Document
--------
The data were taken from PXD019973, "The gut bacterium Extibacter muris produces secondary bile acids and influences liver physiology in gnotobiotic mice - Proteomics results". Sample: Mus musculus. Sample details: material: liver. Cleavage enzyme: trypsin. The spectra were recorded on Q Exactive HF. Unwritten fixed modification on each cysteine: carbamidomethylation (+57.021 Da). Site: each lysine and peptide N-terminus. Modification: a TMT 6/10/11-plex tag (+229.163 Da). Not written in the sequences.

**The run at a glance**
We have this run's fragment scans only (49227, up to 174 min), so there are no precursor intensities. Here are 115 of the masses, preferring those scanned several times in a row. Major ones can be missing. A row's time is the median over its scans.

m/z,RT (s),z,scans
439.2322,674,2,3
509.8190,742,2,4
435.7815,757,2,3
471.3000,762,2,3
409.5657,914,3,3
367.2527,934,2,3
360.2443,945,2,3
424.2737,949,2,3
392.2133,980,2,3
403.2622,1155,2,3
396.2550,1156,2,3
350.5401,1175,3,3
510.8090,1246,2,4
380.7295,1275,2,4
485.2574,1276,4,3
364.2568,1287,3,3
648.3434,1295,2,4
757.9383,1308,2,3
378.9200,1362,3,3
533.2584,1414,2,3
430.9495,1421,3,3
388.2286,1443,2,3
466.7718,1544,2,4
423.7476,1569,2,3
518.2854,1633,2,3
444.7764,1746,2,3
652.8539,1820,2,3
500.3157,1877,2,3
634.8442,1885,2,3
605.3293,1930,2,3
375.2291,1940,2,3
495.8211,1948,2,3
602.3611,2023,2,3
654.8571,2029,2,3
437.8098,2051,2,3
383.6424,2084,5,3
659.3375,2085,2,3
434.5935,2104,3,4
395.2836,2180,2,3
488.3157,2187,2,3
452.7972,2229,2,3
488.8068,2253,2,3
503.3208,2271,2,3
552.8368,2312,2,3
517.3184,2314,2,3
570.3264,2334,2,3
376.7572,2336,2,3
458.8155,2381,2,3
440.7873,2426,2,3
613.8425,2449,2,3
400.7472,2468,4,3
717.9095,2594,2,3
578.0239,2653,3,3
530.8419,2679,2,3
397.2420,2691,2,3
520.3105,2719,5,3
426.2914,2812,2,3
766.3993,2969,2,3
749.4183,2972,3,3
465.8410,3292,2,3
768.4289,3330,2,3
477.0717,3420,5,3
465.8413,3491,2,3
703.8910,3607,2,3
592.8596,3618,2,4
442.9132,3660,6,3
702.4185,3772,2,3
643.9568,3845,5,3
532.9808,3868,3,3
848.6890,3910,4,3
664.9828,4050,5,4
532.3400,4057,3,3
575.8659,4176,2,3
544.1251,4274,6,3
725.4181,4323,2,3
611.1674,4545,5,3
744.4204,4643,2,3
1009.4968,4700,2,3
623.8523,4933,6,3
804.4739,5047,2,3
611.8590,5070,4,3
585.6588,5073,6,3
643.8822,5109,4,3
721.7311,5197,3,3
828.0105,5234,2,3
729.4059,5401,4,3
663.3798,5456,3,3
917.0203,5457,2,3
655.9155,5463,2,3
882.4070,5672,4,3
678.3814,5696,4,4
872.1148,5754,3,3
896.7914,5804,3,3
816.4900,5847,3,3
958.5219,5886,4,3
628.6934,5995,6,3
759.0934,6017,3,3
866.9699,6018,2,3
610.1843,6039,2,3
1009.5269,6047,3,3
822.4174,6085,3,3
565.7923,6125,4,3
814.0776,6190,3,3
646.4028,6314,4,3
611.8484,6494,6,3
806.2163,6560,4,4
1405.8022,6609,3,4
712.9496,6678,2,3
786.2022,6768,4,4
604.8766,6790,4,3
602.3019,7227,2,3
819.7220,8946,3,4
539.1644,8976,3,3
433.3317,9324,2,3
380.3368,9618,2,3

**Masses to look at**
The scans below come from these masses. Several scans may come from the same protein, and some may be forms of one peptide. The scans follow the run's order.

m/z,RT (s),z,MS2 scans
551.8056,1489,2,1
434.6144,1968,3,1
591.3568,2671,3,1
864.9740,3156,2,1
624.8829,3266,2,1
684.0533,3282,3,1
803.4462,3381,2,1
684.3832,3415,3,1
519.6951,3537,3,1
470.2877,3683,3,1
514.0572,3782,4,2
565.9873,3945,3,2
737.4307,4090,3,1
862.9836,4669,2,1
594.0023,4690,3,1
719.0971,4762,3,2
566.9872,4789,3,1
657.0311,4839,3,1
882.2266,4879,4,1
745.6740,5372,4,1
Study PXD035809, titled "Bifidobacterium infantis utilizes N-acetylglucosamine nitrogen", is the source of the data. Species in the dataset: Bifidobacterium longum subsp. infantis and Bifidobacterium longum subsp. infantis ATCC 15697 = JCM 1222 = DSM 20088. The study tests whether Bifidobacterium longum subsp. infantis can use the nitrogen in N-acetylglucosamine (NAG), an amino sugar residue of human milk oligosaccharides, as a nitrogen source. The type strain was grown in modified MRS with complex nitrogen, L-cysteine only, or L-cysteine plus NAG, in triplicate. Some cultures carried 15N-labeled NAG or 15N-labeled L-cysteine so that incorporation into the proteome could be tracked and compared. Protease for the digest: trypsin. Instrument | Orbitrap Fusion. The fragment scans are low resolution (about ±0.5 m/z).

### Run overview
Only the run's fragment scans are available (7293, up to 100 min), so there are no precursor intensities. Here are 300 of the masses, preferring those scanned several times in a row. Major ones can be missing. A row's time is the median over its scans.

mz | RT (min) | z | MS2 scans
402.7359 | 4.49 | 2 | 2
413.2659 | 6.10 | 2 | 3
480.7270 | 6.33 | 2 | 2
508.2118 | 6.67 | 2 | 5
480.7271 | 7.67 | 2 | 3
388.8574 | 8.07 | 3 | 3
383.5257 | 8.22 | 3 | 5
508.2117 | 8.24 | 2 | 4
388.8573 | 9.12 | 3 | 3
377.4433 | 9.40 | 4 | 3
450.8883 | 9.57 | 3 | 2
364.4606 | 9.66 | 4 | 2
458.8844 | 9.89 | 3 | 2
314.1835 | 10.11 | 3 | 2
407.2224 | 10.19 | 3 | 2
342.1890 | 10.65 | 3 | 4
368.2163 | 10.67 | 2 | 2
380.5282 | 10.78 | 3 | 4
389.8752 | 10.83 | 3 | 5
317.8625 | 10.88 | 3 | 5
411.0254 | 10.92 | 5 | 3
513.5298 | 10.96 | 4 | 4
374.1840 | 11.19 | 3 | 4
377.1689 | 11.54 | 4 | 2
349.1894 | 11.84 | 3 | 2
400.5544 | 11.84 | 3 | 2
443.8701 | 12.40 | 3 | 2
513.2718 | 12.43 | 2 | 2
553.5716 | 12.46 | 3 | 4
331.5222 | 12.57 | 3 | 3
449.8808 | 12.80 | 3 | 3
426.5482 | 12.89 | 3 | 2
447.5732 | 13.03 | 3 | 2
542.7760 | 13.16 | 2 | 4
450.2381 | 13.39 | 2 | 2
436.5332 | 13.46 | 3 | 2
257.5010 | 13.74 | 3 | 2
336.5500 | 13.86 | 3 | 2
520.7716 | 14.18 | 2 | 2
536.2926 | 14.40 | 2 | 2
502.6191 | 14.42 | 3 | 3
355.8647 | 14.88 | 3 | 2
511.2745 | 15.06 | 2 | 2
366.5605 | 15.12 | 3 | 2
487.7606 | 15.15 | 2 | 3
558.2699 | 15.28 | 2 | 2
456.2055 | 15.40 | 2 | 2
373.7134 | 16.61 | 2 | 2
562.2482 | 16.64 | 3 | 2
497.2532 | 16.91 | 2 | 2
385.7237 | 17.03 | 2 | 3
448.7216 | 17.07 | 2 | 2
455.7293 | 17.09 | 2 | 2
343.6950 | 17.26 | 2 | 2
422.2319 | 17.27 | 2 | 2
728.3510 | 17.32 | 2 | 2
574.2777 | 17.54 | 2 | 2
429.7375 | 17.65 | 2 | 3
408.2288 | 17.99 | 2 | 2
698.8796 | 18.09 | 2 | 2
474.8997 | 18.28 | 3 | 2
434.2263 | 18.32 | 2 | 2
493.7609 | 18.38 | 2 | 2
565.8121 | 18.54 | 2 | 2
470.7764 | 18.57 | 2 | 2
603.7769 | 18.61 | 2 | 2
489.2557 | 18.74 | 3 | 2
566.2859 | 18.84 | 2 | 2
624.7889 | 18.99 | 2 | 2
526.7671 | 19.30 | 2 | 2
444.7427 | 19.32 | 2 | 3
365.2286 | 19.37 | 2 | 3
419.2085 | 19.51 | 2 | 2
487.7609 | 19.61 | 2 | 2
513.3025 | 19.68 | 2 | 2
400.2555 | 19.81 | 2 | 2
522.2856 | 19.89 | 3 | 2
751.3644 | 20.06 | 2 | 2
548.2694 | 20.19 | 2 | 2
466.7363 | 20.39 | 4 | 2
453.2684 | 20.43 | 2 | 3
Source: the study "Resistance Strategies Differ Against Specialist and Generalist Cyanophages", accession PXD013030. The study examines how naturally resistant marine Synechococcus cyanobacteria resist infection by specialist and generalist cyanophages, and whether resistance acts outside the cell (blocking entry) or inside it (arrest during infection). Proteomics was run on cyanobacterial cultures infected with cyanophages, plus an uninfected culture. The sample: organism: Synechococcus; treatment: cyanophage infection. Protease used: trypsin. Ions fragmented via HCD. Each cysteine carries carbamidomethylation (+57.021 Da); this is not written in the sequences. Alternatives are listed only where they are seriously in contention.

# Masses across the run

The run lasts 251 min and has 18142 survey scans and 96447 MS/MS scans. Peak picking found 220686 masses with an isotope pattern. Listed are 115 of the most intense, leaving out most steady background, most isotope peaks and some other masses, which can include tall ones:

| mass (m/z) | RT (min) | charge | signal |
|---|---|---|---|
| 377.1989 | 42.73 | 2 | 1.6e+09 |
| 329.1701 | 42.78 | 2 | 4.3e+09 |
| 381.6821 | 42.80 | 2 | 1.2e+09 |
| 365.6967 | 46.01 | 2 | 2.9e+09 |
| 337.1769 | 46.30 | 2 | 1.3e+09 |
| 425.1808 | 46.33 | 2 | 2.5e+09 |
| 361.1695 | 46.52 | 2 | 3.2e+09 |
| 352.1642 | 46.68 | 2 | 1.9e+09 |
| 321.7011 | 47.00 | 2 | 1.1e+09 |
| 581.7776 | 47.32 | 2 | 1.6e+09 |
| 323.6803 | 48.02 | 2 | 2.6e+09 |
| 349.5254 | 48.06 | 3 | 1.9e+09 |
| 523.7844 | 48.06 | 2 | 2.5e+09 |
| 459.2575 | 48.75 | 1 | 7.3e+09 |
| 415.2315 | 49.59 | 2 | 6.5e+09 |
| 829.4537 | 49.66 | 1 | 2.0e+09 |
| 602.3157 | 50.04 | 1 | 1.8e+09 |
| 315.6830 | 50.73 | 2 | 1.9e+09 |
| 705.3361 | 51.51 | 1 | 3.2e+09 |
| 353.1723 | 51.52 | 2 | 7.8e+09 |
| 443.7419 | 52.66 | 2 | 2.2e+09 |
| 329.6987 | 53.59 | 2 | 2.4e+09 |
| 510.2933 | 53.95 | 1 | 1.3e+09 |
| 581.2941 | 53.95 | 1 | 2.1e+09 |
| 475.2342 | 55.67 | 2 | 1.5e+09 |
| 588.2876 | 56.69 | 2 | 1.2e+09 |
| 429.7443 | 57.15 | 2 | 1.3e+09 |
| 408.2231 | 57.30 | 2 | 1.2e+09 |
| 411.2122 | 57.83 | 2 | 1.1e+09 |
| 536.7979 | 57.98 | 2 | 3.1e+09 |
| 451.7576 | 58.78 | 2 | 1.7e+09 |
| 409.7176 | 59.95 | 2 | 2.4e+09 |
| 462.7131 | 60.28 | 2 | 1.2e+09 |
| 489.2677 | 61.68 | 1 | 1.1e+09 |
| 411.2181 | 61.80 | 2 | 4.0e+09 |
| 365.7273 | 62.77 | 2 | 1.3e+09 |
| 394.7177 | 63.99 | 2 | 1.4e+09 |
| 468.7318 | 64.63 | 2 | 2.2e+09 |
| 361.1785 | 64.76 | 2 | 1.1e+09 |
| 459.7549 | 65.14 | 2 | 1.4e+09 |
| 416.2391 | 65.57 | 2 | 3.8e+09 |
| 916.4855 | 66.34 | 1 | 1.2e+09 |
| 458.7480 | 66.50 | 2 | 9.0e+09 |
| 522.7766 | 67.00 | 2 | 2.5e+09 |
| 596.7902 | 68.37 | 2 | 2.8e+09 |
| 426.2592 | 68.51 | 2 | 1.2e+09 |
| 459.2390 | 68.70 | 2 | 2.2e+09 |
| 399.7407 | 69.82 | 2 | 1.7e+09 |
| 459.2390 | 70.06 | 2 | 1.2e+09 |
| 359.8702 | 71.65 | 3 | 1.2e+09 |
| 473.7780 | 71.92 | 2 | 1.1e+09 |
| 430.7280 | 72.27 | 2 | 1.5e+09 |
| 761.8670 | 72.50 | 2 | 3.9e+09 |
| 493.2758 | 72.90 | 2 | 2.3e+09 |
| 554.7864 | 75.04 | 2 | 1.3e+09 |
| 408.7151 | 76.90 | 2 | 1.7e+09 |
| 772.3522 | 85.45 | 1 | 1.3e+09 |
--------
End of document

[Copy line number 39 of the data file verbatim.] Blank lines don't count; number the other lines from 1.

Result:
437.8098,2051,2,3